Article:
Some of the same issues our country faced in 1882 are with us today, only some of the names have changed. Immigration was a major issue. In the 1880s, the concern was that the country was being overrun by the poor from Europe, especially refugees from Ireland. The Irish also had the additional curse of being Catholic. Today, that concern is directed mainly against Hispanics.

This prejudice has a history in my family. My mother’s maiden name is O’Connor. According to family legend, the man who was the head of the family when they arrived in this country changed the family name from O’Connor to Conners, attempting to disguise his family’s Irish heritage. The story continues that my grandfather changed his name back to O’Connor and, when he did, his two older sisters refused to have any further contact with him and avoided any family gatherings where he might appear.

My grandfather was proud of his Irish heritage, and possibly his pride might have been highly justified. Irish legend speaks of a King Conchobar mac Ness, a 6th century king of Ulster. At least one Irish historian says that the name “O’Connor” evolved from that king. This linen of Irish family shields [displayed in the council meeting room during this talk] has six O’Connor family shields. I have no idea which if any are associated with my family.

The venerable Father McGivney realized that, as individuals, the members of St. Mary’s parish were weak and unorganized. As such, they were not equipped to grow and prosper and could easily be swallowed up in general society. He believed that by working together, they had a much better chance of survival. He had observed or was probably aware of Irish Catholics who, like my ancestor, had adopted a different name and denied the church in order to survive in the 1880s. Father McGivney conceived of an organization that would:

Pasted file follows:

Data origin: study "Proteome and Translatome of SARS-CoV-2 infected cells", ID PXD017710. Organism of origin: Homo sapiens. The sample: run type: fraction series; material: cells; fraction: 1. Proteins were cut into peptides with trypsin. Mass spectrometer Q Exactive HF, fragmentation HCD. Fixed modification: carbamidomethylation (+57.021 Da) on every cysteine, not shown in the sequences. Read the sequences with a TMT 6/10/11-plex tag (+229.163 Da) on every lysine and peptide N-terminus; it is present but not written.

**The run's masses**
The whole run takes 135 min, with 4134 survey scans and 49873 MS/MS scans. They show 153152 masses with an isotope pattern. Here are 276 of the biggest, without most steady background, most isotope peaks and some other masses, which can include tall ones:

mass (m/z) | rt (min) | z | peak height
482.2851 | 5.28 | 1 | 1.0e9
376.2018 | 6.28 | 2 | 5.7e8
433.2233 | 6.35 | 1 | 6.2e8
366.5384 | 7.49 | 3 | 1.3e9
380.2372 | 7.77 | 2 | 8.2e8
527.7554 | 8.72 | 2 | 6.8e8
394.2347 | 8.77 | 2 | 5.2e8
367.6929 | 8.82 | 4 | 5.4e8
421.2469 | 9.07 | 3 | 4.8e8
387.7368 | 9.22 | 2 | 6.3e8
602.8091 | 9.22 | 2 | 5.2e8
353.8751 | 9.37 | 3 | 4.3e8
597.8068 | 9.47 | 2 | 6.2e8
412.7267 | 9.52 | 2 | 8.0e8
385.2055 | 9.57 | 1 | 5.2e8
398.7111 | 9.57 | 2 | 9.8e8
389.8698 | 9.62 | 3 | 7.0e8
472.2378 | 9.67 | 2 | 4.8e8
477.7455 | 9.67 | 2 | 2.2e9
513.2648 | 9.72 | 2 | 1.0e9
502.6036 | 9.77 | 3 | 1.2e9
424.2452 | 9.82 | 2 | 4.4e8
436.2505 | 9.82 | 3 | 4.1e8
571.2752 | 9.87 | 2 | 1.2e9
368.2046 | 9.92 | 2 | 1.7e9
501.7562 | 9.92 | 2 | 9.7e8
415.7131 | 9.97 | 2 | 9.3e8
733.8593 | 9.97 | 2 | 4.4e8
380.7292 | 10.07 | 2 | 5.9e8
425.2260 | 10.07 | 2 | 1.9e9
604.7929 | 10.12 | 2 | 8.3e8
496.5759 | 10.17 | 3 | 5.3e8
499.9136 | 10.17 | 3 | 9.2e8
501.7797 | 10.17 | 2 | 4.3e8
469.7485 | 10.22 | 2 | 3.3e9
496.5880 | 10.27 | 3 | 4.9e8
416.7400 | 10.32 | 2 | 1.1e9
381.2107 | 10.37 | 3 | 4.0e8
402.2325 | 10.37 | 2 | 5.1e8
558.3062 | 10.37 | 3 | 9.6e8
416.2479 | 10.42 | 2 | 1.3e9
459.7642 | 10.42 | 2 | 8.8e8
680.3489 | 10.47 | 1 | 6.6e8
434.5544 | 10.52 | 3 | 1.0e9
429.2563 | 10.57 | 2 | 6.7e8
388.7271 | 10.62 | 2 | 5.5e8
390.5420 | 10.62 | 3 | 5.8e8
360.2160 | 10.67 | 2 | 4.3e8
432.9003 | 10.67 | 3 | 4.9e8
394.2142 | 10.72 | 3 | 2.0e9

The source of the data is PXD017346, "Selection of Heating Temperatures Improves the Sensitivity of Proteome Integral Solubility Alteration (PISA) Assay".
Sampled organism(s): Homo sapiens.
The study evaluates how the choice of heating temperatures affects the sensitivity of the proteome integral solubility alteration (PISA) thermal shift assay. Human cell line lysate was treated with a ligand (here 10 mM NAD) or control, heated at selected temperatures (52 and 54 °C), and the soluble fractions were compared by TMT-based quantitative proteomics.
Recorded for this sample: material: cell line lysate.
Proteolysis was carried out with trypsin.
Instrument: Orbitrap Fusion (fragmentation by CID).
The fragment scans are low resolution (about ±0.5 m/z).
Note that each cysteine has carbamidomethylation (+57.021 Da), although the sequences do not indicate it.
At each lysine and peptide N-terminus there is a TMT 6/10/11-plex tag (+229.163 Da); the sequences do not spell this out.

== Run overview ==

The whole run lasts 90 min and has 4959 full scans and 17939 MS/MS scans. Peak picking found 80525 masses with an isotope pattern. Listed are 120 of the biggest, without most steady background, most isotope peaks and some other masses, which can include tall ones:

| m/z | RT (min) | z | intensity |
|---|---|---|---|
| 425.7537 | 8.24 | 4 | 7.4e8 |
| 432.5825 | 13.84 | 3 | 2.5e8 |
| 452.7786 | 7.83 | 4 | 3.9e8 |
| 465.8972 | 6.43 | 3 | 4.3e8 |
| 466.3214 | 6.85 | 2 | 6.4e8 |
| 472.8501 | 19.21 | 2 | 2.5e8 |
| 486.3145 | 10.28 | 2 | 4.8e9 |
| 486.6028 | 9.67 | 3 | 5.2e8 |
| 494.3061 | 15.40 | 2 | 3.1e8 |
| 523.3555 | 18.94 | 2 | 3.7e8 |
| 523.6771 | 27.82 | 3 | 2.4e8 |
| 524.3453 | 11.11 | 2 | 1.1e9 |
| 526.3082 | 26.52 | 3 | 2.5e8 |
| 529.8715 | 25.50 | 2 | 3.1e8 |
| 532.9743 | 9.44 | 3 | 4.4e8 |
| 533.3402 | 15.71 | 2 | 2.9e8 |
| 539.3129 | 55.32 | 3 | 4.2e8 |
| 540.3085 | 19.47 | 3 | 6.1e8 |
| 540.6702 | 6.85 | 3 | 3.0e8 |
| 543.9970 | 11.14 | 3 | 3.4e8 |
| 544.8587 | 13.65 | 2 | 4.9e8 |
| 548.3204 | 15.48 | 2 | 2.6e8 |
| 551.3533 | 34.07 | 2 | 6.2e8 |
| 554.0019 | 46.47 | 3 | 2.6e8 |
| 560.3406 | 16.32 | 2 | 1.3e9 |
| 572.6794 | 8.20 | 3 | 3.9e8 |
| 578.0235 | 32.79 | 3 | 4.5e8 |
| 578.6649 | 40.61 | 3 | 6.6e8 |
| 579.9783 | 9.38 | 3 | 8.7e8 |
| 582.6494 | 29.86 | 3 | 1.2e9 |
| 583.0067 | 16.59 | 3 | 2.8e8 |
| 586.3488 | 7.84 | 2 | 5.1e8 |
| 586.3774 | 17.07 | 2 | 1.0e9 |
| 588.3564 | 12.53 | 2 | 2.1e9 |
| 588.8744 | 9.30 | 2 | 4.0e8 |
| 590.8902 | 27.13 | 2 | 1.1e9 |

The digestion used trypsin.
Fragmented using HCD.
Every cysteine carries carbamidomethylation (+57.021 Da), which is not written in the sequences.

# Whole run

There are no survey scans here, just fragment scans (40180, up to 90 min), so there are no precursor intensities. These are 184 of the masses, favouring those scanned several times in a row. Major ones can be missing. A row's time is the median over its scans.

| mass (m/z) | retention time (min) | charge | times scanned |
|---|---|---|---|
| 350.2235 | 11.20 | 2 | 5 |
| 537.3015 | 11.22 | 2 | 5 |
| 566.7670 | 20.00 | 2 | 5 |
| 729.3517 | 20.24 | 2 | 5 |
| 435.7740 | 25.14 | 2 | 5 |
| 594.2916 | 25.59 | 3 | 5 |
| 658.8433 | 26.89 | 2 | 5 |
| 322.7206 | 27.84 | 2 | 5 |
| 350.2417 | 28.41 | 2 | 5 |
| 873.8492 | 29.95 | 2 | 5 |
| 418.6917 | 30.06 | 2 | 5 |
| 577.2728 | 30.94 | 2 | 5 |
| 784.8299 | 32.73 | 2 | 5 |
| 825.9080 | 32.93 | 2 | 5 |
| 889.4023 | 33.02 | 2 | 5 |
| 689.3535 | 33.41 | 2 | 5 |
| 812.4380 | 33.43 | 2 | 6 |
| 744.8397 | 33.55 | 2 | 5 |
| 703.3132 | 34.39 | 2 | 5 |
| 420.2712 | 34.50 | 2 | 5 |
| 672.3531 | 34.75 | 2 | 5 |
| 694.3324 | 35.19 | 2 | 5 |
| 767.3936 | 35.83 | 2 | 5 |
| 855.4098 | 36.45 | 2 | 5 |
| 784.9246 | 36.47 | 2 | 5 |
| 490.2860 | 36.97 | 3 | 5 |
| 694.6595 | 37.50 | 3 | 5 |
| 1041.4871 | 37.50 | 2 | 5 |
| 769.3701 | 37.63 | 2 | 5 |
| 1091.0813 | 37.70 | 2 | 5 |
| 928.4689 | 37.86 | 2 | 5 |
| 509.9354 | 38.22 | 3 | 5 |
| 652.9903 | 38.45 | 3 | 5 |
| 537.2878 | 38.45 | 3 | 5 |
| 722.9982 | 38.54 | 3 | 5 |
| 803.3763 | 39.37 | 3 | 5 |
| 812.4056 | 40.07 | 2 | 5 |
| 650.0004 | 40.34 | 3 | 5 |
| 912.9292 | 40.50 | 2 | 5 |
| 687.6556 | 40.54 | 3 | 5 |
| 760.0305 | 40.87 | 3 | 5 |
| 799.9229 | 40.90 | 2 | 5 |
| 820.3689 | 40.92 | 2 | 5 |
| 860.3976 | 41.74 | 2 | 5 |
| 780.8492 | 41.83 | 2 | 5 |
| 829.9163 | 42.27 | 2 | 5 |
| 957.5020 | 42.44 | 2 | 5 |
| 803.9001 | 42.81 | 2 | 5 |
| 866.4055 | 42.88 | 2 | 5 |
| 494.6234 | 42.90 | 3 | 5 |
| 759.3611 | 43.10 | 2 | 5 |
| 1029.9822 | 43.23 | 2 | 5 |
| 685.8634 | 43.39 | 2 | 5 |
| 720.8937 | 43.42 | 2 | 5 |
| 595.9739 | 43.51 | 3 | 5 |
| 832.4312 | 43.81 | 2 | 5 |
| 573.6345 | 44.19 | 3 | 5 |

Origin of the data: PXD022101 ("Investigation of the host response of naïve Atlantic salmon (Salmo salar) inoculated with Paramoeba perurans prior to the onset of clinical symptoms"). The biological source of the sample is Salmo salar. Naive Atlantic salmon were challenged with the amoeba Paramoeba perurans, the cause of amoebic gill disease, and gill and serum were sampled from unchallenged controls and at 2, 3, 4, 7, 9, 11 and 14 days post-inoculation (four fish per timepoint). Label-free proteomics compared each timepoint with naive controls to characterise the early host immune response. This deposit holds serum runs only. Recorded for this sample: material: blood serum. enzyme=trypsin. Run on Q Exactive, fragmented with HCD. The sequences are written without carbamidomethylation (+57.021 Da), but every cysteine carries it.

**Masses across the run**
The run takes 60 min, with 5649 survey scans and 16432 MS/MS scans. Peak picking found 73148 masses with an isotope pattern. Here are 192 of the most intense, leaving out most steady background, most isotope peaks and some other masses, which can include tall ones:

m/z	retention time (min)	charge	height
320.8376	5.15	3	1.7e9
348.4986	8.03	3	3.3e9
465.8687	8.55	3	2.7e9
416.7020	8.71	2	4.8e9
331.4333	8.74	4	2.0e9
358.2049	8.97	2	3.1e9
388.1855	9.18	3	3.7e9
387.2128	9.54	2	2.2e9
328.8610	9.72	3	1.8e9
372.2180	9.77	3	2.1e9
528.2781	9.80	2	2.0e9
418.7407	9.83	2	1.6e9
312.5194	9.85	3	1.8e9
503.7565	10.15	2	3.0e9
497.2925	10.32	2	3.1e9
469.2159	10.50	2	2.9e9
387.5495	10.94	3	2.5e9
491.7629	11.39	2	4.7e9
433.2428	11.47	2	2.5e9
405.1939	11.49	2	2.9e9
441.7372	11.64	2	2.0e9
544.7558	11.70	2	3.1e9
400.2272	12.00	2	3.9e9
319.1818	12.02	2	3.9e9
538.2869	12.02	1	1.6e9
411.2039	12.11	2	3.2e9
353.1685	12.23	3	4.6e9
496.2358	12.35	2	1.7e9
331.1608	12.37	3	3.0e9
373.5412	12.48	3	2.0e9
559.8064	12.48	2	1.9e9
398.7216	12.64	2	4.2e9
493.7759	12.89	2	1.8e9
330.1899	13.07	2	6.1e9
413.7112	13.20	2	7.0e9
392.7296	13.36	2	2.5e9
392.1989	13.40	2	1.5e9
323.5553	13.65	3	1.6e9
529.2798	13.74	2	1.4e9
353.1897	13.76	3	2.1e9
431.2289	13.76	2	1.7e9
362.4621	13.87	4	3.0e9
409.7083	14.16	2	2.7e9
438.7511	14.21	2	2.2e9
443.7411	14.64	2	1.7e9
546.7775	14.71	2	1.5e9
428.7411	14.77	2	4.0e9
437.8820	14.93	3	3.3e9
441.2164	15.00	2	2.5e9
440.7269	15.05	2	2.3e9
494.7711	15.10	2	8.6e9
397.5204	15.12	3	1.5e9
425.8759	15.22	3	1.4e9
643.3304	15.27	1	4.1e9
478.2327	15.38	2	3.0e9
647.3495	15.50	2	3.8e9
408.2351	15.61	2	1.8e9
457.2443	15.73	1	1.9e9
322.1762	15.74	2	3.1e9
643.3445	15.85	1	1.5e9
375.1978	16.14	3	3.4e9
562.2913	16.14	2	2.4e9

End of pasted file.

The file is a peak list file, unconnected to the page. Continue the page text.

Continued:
• Aid one another in sickness or death through a simple insurance program;
  • Strengthen themselves and each other in faith;
  • Strengthen families and family life;
  • Be a pillar of support for our priests and bishops;
  • And to be of service to the church and community by aiding those in need.

Calling together leading members of the parish, the organization he proposed soon became our Order. I was pleased to notice that the organization charter lists the names of the original members starting with Father McGivney. The next name listed is Matthew C. O’Connor. An ancestor of mine? Probably not. But a distant relative? Maybe.

Over the course of my career, one of my former employers was in the habit of incorporating what were referred to as “buzz” words into their annual training programs. One such word was “synergy.” Synergy is defined as “the interaction of elements that, when combined, produce a total effect that is greater than the sum of the individual elements.”

“Unity” today is not a question or survival but of “synergy.” We are a synergistic organization, and united we are much stronger than we are as individuals. Working as individuals, we would not have an insurance program that surpasses $90 billion; we would not have distributed more than 40,000 wheelchairs over the last decade; and no matter how generous we are, I doubt if acting as individuals we would have donated $10,000 in aid to the people of Alberta, Canada and $180,000 to the people of West, Texas. As the venerable Father McGivney recognized, together we can do much more than we can hope to accomplish as individuals.


Jim Russell, LecturerJim Russell
Council 8157